Destined to Fail?

I looked out my bathroom window yesterday to see the scene in the photo above of my neighbor’s house to the north.

Based on having been a homeowner myself for 40+ years, I’m guessing Brian tried to knock down some icicles.   

Now YA and I have a pool going to see how long it takes for the balls to return to earth.  I say four days; YA says two.

Any projects that with hindsight just weren’t going to work out well?

27 thoughts on “Destined to Fail?”

  1. Generally, at least half of the “shortcut” or “clever idea to make it easier” projects that I attempt end up in unexpected negative consequences or abject failure. You’d think I’d have learned by now (I’m 71), but I’m just too clever for myself. My poorly done repairs don’t make things better in the long run, either.

    Liked by 5 people

      1. I think something similar to this whenever I’m attempting any kind of a home project on my own. The people who owned the house before me, their picture is out in the margin of the dictionary next to the word, jerry-rig. The number of things that we’ve had to fix and or undo since I bought this house is legendary. So anytime I’m tempted to do something temporary to just fix it quick, I think of them, and then I rethink my project. Usually.

        Liked by 3 people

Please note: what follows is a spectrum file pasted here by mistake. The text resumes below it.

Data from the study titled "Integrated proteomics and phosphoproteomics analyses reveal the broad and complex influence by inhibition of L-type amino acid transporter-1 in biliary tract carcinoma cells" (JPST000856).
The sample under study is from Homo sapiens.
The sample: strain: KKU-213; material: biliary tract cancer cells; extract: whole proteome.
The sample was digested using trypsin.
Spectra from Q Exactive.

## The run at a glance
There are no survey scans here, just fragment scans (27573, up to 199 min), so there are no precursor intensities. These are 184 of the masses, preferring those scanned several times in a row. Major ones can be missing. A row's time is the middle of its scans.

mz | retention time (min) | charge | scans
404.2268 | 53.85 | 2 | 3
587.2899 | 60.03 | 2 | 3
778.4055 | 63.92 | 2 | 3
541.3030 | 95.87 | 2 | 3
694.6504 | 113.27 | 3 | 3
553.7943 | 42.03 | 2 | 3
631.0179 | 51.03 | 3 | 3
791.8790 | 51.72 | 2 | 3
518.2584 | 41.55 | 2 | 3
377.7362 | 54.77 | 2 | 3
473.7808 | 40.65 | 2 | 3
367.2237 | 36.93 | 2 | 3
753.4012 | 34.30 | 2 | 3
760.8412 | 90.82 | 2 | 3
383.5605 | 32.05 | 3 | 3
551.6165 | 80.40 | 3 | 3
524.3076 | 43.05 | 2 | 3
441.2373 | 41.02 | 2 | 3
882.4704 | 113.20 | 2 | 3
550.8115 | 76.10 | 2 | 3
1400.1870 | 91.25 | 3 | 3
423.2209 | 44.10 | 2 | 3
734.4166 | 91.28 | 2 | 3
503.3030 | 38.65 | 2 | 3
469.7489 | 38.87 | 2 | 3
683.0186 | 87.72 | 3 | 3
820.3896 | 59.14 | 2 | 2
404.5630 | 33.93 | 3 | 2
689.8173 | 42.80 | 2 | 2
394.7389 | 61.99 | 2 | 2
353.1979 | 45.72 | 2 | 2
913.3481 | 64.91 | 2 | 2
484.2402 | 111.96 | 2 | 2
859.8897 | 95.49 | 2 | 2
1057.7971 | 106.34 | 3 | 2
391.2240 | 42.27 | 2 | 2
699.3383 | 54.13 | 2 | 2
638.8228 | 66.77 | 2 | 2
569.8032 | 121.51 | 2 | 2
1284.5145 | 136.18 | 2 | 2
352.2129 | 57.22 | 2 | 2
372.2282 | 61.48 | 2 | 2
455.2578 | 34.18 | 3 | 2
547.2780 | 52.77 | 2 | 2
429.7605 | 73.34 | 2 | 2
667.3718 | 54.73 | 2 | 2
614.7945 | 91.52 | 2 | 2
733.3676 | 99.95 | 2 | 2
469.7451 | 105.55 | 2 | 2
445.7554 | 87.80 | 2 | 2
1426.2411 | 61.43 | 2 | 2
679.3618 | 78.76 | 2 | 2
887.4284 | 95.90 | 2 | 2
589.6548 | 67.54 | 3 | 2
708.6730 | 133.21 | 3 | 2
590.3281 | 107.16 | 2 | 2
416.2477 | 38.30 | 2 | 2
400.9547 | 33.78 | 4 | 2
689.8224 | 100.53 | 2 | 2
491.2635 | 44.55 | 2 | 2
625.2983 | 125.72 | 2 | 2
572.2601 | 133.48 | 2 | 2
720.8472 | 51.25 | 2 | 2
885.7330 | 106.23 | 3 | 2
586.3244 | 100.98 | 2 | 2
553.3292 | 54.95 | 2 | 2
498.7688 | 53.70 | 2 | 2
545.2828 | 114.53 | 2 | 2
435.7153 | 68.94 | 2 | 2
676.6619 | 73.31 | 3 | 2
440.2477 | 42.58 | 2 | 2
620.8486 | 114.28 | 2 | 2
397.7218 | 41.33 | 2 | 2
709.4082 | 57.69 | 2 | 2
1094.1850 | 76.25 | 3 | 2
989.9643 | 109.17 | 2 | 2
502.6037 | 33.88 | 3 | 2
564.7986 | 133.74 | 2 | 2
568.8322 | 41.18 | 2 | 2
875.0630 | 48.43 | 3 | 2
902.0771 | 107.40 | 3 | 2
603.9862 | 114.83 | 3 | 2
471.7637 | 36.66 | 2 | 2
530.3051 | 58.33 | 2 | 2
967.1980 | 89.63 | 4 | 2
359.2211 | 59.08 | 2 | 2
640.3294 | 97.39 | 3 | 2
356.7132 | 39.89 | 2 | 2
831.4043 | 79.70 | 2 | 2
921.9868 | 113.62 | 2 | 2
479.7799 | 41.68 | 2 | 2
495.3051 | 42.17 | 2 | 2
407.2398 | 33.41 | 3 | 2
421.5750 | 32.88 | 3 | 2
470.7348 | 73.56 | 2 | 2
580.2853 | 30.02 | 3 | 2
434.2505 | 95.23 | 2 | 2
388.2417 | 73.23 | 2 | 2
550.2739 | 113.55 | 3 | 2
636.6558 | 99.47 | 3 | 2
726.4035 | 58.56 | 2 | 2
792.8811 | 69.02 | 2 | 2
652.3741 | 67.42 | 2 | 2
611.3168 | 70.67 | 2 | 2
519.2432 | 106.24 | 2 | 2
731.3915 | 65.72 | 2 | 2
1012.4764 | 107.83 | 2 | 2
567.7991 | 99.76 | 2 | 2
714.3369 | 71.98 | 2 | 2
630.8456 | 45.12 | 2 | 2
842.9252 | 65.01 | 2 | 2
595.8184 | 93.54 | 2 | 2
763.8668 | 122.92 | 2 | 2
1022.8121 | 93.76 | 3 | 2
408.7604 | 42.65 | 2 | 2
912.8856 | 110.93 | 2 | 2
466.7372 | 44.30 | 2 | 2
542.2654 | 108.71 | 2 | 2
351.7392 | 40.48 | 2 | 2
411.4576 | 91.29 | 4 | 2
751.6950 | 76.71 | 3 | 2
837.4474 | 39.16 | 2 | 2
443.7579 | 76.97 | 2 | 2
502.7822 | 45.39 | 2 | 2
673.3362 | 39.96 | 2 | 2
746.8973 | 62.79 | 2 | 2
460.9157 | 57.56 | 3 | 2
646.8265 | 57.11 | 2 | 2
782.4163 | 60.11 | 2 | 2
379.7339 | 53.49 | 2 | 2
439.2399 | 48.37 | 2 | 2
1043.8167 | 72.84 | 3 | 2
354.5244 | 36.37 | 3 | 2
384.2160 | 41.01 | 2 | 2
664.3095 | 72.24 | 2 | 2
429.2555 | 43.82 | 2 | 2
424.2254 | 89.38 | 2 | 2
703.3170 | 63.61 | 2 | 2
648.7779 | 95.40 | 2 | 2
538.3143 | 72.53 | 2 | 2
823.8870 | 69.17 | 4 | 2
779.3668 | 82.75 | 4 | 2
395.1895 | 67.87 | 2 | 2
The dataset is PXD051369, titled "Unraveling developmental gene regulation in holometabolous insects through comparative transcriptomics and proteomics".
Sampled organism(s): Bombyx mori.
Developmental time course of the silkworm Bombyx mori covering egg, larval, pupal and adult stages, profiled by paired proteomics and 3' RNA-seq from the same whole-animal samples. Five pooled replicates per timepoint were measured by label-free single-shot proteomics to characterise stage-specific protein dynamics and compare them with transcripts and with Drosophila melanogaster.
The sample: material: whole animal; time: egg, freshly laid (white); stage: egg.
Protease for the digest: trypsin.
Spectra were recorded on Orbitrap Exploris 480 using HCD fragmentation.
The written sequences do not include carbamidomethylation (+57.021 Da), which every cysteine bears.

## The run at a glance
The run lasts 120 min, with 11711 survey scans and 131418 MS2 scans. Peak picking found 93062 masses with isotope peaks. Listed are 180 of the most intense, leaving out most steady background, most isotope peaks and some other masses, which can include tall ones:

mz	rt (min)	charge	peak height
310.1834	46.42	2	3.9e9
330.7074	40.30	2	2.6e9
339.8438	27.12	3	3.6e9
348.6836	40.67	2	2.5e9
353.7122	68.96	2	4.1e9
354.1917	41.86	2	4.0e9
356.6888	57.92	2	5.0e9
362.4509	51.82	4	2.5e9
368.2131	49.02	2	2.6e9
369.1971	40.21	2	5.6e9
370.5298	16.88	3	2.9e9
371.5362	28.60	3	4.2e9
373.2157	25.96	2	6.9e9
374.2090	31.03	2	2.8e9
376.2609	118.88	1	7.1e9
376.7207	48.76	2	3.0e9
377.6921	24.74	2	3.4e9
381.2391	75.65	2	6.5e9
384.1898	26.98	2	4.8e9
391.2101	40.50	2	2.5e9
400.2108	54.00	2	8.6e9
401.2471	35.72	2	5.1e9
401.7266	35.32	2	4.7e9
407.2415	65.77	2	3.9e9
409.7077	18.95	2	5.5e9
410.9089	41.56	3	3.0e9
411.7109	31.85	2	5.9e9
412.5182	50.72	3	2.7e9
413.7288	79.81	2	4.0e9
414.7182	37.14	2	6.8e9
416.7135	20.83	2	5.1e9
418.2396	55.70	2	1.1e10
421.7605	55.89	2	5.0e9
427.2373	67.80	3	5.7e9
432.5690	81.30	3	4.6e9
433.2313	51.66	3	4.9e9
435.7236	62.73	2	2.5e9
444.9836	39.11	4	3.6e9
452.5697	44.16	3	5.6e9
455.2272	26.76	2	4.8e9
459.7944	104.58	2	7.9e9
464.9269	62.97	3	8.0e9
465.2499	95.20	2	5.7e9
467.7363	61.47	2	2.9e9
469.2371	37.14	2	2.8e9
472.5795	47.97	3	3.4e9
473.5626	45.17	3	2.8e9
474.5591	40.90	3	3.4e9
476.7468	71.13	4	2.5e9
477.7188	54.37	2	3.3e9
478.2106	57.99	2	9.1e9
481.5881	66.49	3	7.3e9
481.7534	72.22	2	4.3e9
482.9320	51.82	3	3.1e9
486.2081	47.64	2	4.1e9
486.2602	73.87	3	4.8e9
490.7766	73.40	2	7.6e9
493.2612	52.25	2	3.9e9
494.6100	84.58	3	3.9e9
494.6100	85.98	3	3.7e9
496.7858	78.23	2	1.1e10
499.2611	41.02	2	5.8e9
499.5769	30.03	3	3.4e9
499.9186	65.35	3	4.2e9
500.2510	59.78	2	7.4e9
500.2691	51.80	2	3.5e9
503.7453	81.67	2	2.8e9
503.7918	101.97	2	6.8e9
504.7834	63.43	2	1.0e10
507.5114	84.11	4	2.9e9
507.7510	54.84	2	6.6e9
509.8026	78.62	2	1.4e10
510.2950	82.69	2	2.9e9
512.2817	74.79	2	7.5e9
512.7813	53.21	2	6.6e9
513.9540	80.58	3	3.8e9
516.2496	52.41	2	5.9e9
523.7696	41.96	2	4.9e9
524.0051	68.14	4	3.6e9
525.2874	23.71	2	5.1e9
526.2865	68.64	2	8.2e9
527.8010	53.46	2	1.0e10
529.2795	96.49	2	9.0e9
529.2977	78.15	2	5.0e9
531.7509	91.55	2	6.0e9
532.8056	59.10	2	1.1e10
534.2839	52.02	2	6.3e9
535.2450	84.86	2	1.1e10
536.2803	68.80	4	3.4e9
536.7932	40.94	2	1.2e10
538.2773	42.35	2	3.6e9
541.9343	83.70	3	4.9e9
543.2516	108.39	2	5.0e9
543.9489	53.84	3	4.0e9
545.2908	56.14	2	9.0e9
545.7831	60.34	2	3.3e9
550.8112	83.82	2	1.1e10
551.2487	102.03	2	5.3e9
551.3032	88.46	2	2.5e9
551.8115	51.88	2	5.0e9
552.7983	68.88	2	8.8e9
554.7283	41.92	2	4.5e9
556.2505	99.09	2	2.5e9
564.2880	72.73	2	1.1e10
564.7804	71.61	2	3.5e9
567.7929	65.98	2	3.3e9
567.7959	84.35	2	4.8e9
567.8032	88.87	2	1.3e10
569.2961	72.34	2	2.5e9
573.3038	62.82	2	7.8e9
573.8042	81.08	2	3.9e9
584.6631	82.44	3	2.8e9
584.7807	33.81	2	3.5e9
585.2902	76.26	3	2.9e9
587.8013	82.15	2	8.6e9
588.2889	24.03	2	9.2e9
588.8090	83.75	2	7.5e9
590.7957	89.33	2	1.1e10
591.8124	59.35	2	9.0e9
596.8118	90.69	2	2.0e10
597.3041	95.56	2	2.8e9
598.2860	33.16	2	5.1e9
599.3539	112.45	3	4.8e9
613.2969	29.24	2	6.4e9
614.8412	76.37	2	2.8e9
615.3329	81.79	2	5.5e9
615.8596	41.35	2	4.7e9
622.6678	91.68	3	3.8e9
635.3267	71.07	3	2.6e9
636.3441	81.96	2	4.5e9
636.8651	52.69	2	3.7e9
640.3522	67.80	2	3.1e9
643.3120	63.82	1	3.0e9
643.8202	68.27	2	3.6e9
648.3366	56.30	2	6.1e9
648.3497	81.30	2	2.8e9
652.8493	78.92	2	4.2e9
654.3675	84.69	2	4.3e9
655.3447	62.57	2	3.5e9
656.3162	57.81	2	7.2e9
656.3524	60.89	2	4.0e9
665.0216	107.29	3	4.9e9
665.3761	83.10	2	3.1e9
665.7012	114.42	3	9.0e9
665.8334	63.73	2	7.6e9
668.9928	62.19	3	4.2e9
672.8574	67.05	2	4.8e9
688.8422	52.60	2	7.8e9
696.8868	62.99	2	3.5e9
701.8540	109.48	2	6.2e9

1. One of my mentors in the theater always made a big deal about saying “don’t half ass it” and whenever I start half assing something I think of him. And if I do have ass it, I never like myself about it.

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        2. At the risk of being pedantic, it’s “jury-rig”, from a sailing term, and “jerry-built” from an unknown Jerry who must have been a half-assed builder.

          Liked by 4 people

        3. Well, according to Merriam-Webster the term jerry-rigged, meaning “organized or constructed in a crude or improvised manner,” has been in common use since 1959. They give the etymogoly of it as “probably blend of jerry-built and jury-rigged.”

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        4. Nevertheless, jury-rigged is rich with meaning and history whereas jerry-rigged is just a corruption and a relatively recent one at that. Granted, its meaning is understood in modern conversation.

          Liked by 2 people

  2. Reminds me of something Red Green would try, except those balls look to be soft rubber, so not much danger of severe personal injury or property damage. Plus, the project doesn’t seem to include duct tape.

    Our first house, back in 1980, was an old 1920’s era bungalow that the previous owner had tried to fix up a little but didn’t do a great job. It did, however, have a wood burning stove in the basement that was our prime heat source in winter. Rather than lug armfuls of split wood downstairs for hours on end to build up the supply enough to last for a few weeks, I got the brilliant idea to build an ice chute/slide from the wood pile to the basement window nearest the woodstove. So simple, slide the split wood down the gently sloping ice chute to the window, then chuck the pieces through the open window to the stockpile below. Yeah, right.

    I built the snow part of the chute just fine, but couldn’t get a good ice layer on the top of the chute so the wood would slide easily. Plus, split wood is not prone to being slippery in the first place–all that bark and splinters and split edges. After about 4 days of spraying water on the chute hoping to create a surface akin to an Olympic luge track, I gave up and resumed lugging armfuls of wood down to the basement.